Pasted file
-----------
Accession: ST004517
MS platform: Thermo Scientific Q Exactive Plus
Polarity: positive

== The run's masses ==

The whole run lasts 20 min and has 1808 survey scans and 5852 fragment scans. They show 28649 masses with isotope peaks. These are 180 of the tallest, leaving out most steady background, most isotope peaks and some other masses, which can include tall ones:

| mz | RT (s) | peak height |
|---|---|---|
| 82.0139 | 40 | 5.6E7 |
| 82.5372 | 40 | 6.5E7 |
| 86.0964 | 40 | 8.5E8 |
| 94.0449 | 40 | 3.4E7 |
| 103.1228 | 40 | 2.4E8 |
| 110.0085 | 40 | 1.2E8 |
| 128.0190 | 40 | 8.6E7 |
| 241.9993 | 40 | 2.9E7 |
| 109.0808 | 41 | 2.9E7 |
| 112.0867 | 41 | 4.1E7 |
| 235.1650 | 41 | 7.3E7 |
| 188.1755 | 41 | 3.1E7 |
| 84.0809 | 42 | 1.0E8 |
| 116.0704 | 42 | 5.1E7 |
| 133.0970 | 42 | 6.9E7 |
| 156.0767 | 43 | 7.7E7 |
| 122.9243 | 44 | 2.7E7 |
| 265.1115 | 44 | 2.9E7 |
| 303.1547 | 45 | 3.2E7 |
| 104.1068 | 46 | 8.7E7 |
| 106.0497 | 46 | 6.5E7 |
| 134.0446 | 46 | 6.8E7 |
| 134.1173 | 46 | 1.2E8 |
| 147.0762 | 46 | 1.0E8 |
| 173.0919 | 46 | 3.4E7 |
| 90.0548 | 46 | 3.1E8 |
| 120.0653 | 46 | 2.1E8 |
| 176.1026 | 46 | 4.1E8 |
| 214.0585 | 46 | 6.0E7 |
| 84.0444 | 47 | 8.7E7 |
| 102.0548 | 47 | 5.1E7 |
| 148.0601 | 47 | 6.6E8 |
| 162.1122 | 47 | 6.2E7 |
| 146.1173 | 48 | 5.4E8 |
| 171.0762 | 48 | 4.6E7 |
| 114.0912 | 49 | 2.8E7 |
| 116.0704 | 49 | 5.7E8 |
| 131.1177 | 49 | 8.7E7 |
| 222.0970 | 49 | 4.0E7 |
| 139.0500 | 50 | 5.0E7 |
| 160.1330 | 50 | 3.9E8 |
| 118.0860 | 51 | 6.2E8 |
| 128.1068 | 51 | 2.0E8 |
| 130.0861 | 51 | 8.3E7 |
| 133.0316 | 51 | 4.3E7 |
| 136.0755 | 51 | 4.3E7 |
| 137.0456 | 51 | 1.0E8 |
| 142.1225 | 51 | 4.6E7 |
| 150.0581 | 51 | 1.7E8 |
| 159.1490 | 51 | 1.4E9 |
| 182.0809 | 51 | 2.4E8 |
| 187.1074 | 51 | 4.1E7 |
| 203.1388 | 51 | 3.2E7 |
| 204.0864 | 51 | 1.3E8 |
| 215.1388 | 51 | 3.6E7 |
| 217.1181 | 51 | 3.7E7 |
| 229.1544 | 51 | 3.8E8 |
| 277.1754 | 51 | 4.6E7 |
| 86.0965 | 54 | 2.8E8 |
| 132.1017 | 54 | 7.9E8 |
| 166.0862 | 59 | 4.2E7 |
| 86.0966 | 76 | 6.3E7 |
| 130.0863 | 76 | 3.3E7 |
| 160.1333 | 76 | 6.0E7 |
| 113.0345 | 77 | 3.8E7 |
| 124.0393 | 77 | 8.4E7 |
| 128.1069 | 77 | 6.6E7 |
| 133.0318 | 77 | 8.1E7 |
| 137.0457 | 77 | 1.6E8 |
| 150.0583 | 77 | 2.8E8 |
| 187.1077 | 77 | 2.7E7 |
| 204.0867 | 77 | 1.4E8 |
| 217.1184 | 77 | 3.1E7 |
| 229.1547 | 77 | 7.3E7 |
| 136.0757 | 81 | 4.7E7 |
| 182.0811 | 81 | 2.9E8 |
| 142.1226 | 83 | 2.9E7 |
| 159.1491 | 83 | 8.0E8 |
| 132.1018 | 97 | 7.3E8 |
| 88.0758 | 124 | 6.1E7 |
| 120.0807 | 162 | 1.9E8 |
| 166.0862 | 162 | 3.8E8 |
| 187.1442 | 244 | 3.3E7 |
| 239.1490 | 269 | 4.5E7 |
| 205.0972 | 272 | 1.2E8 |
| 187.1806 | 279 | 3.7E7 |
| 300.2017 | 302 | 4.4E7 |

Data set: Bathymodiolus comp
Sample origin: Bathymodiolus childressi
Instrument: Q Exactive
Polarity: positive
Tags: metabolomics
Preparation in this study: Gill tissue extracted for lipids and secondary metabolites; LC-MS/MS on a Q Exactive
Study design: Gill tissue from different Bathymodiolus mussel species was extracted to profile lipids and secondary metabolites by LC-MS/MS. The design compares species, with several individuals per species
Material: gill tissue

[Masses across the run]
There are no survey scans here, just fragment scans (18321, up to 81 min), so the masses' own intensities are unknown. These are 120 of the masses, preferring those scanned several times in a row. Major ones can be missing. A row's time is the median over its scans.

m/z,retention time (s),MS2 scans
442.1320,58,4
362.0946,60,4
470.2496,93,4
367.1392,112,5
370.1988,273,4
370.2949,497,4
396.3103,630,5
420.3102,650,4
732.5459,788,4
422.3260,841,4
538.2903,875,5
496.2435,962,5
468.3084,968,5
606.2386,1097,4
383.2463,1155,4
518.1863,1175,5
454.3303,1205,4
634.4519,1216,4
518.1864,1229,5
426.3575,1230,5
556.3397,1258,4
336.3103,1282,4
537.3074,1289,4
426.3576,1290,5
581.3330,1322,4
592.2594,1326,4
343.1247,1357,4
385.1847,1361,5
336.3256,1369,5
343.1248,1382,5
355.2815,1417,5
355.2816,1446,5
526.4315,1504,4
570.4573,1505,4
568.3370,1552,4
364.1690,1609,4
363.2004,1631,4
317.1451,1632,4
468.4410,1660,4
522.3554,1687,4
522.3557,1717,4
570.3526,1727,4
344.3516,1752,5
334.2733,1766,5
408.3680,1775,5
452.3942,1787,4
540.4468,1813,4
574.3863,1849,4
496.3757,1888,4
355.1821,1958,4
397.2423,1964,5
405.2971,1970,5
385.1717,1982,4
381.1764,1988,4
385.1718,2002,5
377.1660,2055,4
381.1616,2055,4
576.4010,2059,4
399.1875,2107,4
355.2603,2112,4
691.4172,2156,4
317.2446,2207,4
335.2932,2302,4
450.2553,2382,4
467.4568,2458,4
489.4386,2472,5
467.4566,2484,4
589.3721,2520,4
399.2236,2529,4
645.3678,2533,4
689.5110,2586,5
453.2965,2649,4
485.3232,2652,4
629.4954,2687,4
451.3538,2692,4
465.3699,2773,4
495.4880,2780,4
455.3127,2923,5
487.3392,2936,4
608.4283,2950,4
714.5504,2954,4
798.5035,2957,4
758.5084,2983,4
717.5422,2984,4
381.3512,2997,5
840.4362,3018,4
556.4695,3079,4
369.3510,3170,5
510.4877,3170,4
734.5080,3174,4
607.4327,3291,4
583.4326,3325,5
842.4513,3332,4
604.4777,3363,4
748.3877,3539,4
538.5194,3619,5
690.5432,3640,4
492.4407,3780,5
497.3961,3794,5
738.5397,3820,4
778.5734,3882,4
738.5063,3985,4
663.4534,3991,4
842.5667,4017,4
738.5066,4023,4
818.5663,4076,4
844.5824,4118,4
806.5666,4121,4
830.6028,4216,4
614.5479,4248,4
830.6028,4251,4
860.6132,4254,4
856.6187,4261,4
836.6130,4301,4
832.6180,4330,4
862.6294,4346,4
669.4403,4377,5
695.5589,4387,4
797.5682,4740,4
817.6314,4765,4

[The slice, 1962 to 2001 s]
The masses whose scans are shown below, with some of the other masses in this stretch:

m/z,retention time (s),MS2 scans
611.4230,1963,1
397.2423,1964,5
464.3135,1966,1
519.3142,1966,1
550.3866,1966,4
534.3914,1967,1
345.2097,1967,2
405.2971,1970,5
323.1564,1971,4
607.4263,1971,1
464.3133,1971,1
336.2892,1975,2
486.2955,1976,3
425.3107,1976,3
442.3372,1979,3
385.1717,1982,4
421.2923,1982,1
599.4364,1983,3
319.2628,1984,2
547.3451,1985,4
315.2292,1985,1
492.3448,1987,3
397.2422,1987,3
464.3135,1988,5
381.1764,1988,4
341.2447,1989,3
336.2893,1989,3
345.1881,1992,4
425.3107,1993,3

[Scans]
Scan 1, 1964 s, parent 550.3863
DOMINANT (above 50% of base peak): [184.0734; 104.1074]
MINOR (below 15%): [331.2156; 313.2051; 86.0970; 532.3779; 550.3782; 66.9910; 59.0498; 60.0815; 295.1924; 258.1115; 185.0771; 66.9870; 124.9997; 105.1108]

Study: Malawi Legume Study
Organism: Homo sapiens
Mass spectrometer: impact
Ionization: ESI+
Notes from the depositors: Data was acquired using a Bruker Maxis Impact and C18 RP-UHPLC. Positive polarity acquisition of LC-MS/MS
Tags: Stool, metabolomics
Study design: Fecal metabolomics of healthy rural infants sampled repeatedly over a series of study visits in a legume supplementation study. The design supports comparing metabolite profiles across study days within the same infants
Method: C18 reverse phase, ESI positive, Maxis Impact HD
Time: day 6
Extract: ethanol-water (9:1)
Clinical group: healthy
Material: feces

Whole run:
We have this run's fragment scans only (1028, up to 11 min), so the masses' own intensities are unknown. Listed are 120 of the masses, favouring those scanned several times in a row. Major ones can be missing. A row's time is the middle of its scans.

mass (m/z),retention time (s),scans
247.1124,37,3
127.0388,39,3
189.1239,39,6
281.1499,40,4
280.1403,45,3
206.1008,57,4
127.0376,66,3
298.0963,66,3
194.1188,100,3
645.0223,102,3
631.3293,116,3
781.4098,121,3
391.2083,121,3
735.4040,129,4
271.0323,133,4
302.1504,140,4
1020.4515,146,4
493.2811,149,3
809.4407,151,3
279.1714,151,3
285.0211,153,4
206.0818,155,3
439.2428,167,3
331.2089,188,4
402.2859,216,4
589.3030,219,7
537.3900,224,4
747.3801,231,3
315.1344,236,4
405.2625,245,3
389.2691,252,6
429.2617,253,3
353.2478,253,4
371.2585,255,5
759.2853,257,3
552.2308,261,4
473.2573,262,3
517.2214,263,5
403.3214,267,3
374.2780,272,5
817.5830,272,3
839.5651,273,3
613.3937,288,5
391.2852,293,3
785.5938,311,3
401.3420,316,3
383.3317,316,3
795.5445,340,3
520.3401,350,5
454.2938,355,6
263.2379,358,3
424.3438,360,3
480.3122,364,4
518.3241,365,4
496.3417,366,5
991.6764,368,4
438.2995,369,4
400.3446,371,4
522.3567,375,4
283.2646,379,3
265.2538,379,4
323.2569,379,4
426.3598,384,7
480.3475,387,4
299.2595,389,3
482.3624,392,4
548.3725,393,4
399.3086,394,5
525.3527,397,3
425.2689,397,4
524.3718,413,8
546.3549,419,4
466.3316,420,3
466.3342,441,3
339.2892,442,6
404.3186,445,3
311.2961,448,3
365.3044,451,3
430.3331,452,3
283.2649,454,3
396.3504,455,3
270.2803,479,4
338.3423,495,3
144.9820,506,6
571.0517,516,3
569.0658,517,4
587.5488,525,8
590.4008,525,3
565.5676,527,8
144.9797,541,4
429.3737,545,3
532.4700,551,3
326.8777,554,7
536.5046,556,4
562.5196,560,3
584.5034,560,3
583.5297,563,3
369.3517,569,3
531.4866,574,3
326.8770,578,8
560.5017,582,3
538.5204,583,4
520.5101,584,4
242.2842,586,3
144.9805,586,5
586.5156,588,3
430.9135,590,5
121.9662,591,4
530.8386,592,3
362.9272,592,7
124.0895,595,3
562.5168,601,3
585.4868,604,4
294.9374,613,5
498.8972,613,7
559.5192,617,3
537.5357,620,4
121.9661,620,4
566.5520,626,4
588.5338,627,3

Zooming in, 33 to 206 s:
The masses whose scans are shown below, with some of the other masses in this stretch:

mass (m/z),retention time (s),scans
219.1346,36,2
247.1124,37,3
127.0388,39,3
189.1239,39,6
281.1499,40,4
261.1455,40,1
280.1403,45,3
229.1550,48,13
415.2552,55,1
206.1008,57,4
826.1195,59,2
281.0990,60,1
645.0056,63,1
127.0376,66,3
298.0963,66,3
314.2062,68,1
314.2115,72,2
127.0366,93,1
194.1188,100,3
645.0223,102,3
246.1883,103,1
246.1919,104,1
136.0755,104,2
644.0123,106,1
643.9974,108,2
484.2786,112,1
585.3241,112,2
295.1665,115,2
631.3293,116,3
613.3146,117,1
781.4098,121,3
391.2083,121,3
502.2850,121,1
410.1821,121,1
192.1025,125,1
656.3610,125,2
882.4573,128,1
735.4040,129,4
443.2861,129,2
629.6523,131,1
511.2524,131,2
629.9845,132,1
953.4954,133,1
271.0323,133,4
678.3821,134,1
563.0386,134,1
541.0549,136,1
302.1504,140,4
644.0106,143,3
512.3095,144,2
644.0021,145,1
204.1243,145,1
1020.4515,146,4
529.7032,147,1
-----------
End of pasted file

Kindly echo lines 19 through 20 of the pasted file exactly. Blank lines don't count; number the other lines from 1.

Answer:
| 188.1755 | 41 | 3.1E7 |
| 84.0809 | 42 | 1.0E8 |